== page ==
MARKET WATCHCrude price rally continues with cold weather

Dec. 4, 2006
Crude futures prices climbed to a 2-month high Dec. 1 as the first major cold front of the season reached New York after spreading across most of the Midwest.

Sam Fletcher
Senior Writer

HOUSTON, Dec. 4 -- Crude futures prices climbed to a 2-month high Dec. 1 as the first major cold front of the season reached New York after spreading across most of the Midwest.

"The onset of cold weather across much of the country led the surge in commodity prices, particularly natural gas prices [through most of the week], along with Saudi Arabia taking a more adamant stance that the Organization of Petroleum Exporting Countries should further reduce output at its meeting on Dec. 14," said Robert S. Morris, Banc of America Securities LLC, New York. "This was followed by a very bullish US crude plus product inventory report with an unexpected drop in gasoline and distillate stocks. In addition, continued attacks on oil infrastructure in Iraq and unrest in Nigeria lent support to crude oil prices."

However, analysts in the Houston office of Raymond James & Associates Inc. said oil and gas futures were down in early trading Dec. 4 in New York on a National Weather Service forecast of higher-than-normal US temperatures Dec. 9-13. "We view this as a minor correction, before prices continue their upward trend," said Raymond James analysts.

Analysts noted that the US dollar has fallen 3.8% against the euro in the last 2 weeks. "This fall has given more support to members of OPEC that are calling for a production cut," said Raymond James. "At this point it is a little early to tell [whether such a cut will occur] given that the November OPEC crude oil production numbers have not been released. As soon as these numbers become available, the market will gain further visibility as to the magnitude of any potential cut."

Raymond James analysts said: "Of the 11 current OPEC members, only one—Saudi Arabia—truly matters in terms of its role within the cartel, because it is a swing producer and the only member with meaningful excess capacity. All the other countries matter as individual oil producers, but that would be true whether or not they are in OPEC. We believe the same holds for Sudan, Ecuador, and Angola [which recently have expressed interest in joining OPEC].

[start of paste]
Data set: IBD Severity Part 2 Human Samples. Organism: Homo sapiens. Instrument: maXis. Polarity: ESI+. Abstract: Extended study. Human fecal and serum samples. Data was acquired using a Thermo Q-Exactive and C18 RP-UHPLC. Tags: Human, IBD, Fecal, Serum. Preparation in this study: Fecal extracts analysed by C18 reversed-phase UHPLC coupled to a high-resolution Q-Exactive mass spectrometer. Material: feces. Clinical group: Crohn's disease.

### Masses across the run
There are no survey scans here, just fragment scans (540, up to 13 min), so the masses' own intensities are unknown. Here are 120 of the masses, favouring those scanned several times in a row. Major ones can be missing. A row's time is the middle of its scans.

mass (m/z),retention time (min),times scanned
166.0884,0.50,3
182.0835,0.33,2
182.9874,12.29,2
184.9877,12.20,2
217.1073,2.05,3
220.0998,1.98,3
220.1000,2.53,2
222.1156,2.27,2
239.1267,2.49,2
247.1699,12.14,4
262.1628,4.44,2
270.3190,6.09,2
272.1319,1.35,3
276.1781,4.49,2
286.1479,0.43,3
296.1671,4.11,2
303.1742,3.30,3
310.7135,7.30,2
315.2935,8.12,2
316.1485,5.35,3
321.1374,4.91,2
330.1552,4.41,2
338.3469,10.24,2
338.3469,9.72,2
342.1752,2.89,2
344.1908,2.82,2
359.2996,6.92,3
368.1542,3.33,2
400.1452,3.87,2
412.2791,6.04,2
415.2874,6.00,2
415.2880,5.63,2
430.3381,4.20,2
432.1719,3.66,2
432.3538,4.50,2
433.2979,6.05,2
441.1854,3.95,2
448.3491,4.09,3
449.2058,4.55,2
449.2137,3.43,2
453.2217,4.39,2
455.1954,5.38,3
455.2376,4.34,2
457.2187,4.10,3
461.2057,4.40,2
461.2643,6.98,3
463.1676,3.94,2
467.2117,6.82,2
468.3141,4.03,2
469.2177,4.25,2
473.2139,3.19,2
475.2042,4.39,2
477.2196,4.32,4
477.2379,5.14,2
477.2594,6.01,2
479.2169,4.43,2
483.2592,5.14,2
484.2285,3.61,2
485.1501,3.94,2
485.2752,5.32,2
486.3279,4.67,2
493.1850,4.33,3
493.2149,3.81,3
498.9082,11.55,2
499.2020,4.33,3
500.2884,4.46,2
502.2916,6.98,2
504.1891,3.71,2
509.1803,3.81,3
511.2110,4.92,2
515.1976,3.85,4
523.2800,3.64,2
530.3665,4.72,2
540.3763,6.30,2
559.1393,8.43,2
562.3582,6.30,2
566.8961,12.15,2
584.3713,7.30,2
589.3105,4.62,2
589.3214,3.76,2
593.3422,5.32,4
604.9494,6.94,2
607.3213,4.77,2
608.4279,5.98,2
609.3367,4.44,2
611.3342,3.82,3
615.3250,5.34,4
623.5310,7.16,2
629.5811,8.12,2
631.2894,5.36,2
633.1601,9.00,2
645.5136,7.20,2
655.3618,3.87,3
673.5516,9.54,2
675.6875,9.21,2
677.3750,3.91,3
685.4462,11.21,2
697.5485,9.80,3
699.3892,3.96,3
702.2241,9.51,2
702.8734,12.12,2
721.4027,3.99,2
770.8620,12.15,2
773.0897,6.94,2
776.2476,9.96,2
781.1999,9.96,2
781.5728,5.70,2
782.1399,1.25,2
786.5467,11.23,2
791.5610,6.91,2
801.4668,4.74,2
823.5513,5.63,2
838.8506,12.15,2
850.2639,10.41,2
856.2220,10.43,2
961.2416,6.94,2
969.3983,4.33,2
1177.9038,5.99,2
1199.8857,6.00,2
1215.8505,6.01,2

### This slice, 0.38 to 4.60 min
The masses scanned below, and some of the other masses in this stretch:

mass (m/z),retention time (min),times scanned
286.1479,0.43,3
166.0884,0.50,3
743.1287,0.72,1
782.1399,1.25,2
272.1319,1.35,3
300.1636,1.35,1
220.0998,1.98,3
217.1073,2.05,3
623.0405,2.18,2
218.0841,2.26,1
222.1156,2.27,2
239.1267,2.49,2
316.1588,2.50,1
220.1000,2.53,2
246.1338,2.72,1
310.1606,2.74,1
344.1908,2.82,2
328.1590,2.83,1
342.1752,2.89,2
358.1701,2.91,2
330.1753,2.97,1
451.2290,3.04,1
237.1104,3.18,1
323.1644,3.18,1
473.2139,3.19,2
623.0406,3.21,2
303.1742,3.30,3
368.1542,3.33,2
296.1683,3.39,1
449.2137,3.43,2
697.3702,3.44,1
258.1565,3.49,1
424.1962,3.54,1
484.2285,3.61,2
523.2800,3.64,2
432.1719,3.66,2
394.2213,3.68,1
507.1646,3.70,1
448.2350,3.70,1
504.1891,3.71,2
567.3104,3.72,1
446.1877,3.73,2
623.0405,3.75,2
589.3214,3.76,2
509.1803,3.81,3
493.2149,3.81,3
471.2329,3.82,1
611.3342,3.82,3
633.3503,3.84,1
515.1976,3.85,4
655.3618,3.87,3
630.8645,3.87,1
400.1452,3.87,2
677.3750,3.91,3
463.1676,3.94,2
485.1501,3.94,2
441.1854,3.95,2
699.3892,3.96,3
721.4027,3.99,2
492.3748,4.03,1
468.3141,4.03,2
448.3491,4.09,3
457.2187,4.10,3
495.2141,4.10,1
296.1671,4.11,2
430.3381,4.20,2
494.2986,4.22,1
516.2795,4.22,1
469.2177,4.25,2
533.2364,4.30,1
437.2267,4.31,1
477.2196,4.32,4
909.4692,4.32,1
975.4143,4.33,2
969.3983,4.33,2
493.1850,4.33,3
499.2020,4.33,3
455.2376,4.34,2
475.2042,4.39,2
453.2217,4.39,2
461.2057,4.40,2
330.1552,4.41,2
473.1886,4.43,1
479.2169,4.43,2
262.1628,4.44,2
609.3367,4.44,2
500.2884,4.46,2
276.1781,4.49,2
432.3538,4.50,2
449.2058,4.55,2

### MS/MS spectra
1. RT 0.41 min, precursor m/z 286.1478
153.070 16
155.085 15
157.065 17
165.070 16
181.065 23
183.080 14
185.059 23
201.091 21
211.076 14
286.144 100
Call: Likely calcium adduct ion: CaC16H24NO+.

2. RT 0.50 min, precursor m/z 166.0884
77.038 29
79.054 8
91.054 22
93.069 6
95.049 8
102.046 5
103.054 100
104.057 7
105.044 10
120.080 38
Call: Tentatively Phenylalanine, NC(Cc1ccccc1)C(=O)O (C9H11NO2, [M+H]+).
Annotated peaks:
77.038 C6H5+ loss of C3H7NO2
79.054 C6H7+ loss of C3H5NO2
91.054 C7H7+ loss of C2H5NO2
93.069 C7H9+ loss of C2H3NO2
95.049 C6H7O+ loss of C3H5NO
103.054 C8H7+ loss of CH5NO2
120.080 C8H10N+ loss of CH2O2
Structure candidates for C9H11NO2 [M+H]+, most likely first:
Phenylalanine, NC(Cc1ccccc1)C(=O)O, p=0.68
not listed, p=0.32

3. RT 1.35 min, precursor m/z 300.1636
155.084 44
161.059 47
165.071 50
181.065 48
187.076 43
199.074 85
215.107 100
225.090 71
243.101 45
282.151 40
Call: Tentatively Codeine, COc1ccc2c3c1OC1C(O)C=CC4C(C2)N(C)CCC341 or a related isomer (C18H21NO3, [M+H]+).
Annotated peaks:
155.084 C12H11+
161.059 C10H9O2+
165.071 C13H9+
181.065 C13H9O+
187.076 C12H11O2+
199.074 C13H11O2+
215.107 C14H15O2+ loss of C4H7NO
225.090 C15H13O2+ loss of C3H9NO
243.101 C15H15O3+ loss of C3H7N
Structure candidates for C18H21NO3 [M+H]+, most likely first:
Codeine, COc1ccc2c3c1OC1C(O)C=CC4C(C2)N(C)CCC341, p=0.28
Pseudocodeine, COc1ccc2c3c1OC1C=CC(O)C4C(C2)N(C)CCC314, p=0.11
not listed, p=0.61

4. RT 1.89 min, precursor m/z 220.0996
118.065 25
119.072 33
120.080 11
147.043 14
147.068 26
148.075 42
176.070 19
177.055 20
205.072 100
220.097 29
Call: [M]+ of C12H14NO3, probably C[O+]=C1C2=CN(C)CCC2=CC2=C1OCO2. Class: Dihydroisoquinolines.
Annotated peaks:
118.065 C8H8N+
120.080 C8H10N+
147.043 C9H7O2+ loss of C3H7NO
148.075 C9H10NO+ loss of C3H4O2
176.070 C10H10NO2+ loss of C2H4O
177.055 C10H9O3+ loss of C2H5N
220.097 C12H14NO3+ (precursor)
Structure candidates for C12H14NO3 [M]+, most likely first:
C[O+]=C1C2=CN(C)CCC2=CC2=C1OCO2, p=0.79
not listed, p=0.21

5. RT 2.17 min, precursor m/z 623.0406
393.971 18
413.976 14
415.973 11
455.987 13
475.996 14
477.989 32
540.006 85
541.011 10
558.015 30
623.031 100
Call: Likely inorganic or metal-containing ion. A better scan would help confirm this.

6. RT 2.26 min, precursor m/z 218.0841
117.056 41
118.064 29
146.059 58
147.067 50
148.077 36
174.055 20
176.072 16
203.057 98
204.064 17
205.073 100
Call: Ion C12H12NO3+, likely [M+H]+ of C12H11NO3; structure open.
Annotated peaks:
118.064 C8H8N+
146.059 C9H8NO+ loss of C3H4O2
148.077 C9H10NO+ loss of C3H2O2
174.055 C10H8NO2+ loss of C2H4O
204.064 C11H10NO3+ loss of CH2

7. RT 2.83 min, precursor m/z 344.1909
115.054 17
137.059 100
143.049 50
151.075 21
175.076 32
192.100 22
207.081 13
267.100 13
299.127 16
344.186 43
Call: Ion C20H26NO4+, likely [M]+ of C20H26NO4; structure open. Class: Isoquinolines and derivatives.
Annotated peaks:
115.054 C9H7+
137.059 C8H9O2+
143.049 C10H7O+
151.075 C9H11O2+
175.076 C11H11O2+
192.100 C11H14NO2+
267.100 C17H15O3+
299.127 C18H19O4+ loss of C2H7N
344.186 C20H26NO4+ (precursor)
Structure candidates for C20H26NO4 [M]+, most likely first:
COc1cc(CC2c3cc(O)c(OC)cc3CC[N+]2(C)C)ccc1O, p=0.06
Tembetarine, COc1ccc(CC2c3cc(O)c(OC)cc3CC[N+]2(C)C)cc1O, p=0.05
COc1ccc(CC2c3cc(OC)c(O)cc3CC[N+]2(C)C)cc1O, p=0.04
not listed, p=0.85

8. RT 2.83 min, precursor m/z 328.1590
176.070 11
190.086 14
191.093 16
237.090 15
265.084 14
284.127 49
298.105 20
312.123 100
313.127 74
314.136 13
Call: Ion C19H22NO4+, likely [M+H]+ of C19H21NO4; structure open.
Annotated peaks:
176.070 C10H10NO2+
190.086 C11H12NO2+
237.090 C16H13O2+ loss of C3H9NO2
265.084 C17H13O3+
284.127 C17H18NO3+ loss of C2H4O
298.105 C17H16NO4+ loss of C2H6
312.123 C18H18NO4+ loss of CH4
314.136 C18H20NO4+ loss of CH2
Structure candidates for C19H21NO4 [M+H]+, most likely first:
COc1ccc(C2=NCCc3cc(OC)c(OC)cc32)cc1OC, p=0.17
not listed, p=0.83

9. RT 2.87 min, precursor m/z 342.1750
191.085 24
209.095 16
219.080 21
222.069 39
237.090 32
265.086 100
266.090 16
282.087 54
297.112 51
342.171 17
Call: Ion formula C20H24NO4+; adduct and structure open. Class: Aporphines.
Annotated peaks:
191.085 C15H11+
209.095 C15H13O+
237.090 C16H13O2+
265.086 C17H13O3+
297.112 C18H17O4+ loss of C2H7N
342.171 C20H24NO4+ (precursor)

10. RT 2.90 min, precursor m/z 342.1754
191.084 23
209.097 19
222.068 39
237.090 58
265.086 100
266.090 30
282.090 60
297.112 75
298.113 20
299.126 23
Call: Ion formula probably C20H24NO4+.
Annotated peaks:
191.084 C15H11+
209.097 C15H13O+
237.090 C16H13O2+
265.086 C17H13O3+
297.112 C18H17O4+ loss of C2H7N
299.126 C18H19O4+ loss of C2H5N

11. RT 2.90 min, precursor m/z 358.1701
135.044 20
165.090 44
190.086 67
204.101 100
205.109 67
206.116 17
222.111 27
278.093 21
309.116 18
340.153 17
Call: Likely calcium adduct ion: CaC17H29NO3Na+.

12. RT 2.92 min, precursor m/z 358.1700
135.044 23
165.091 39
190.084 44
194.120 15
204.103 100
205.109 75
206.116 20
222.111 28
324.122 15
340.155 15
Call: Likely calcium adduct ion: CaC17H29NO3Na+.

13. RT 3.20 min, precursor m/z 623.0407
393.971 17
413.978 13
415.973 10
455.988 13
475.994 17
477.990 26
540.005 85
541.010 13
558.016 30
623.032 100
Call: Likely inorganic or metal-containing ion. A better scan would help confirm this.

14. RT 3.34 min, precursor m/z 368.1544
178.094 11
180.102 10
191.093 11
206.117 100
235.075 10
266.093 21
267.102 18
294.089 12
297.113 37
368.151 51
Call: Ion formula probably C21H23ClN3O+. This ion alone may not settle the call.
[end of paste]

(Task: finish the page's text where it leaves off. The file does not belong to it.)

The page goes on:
"Even in the aggregate, their contribution to OPEC would be slight, and individually, it would be negligible. In sum, the effect of their joining OPEC is a nonevent as it relates to the commodity and energy stocks. Further, the addition of these new members brings greater political instability to the organization."

They said, "The more relevant near-term event for crude oil and energy stocks is OPEC's next meeting in 2 weeks to discuss another production cut for its members. In that context, most of these countries are equally (un)likely to abide by whatever official announcements are made, given that they rely heavily on oil revenues for their national budgets. Bottom line: Watch the actual production numbers from Saudi Arabia, Kuwait, and the UAE to see if the oil market will balance over the next couple of quarters."

Meanwhile, in its latest global oil report, the Centre for Global Energy Studies in London, said, "OPEC's basket price seems to have stabilized [in recent weeks] around $55/bbl, with most of the credit for price stability being ascribed to rising demand from refiners around the world, who have been returning from turnarounds, rather than to OPEC, whose members pledged a production cut of 1.2 million b/d as of Nov. 1 but have delivered only around 300,000 b/d, two thirds of it from Saudi Arabia."

Energy prices
The January contract for benchmark US light, sweet crudes climbed 30¢ to $63.43/bbl, a 2-month high, Dec. 1 on the New York Mercantile Exchange. The February contract increased 39¢ to $65.01/bbl. On the US spot market, West Texas Intermediate at Cushing, Okla., was up by 30¢ to $63.44/bbl. Unleaded gasoline for January delivery gained 1.7¢ to $1.69/gal on NYMEX. Heating oil for the same month slipped by 0.23¢ but remained virtually unchanged at $1.85/gal. The January natural gas contract fell by 42.2¢ to $8.42/MMbtu, however. On the US spot market, natural gas at Henry Hub, La., decreased by 5¢ to $8.28/MMbtu.

In London, the January IPE contract for North Sea Brent crude rose by 36¢ to $64.82/bbl. But the December gas oil contract lost $4.25 to $562.50/tonne.

The average price for OPEC's basket of 11 benchmark crudes escalated by 95¢ to $59.66/bbl on Dec. 1. So far this year, OPEC's basket price has average $61.34/bbl, compared with an average price of $50.64/bbl for all of 2005.

Contact Sam Fletcher at [email protected].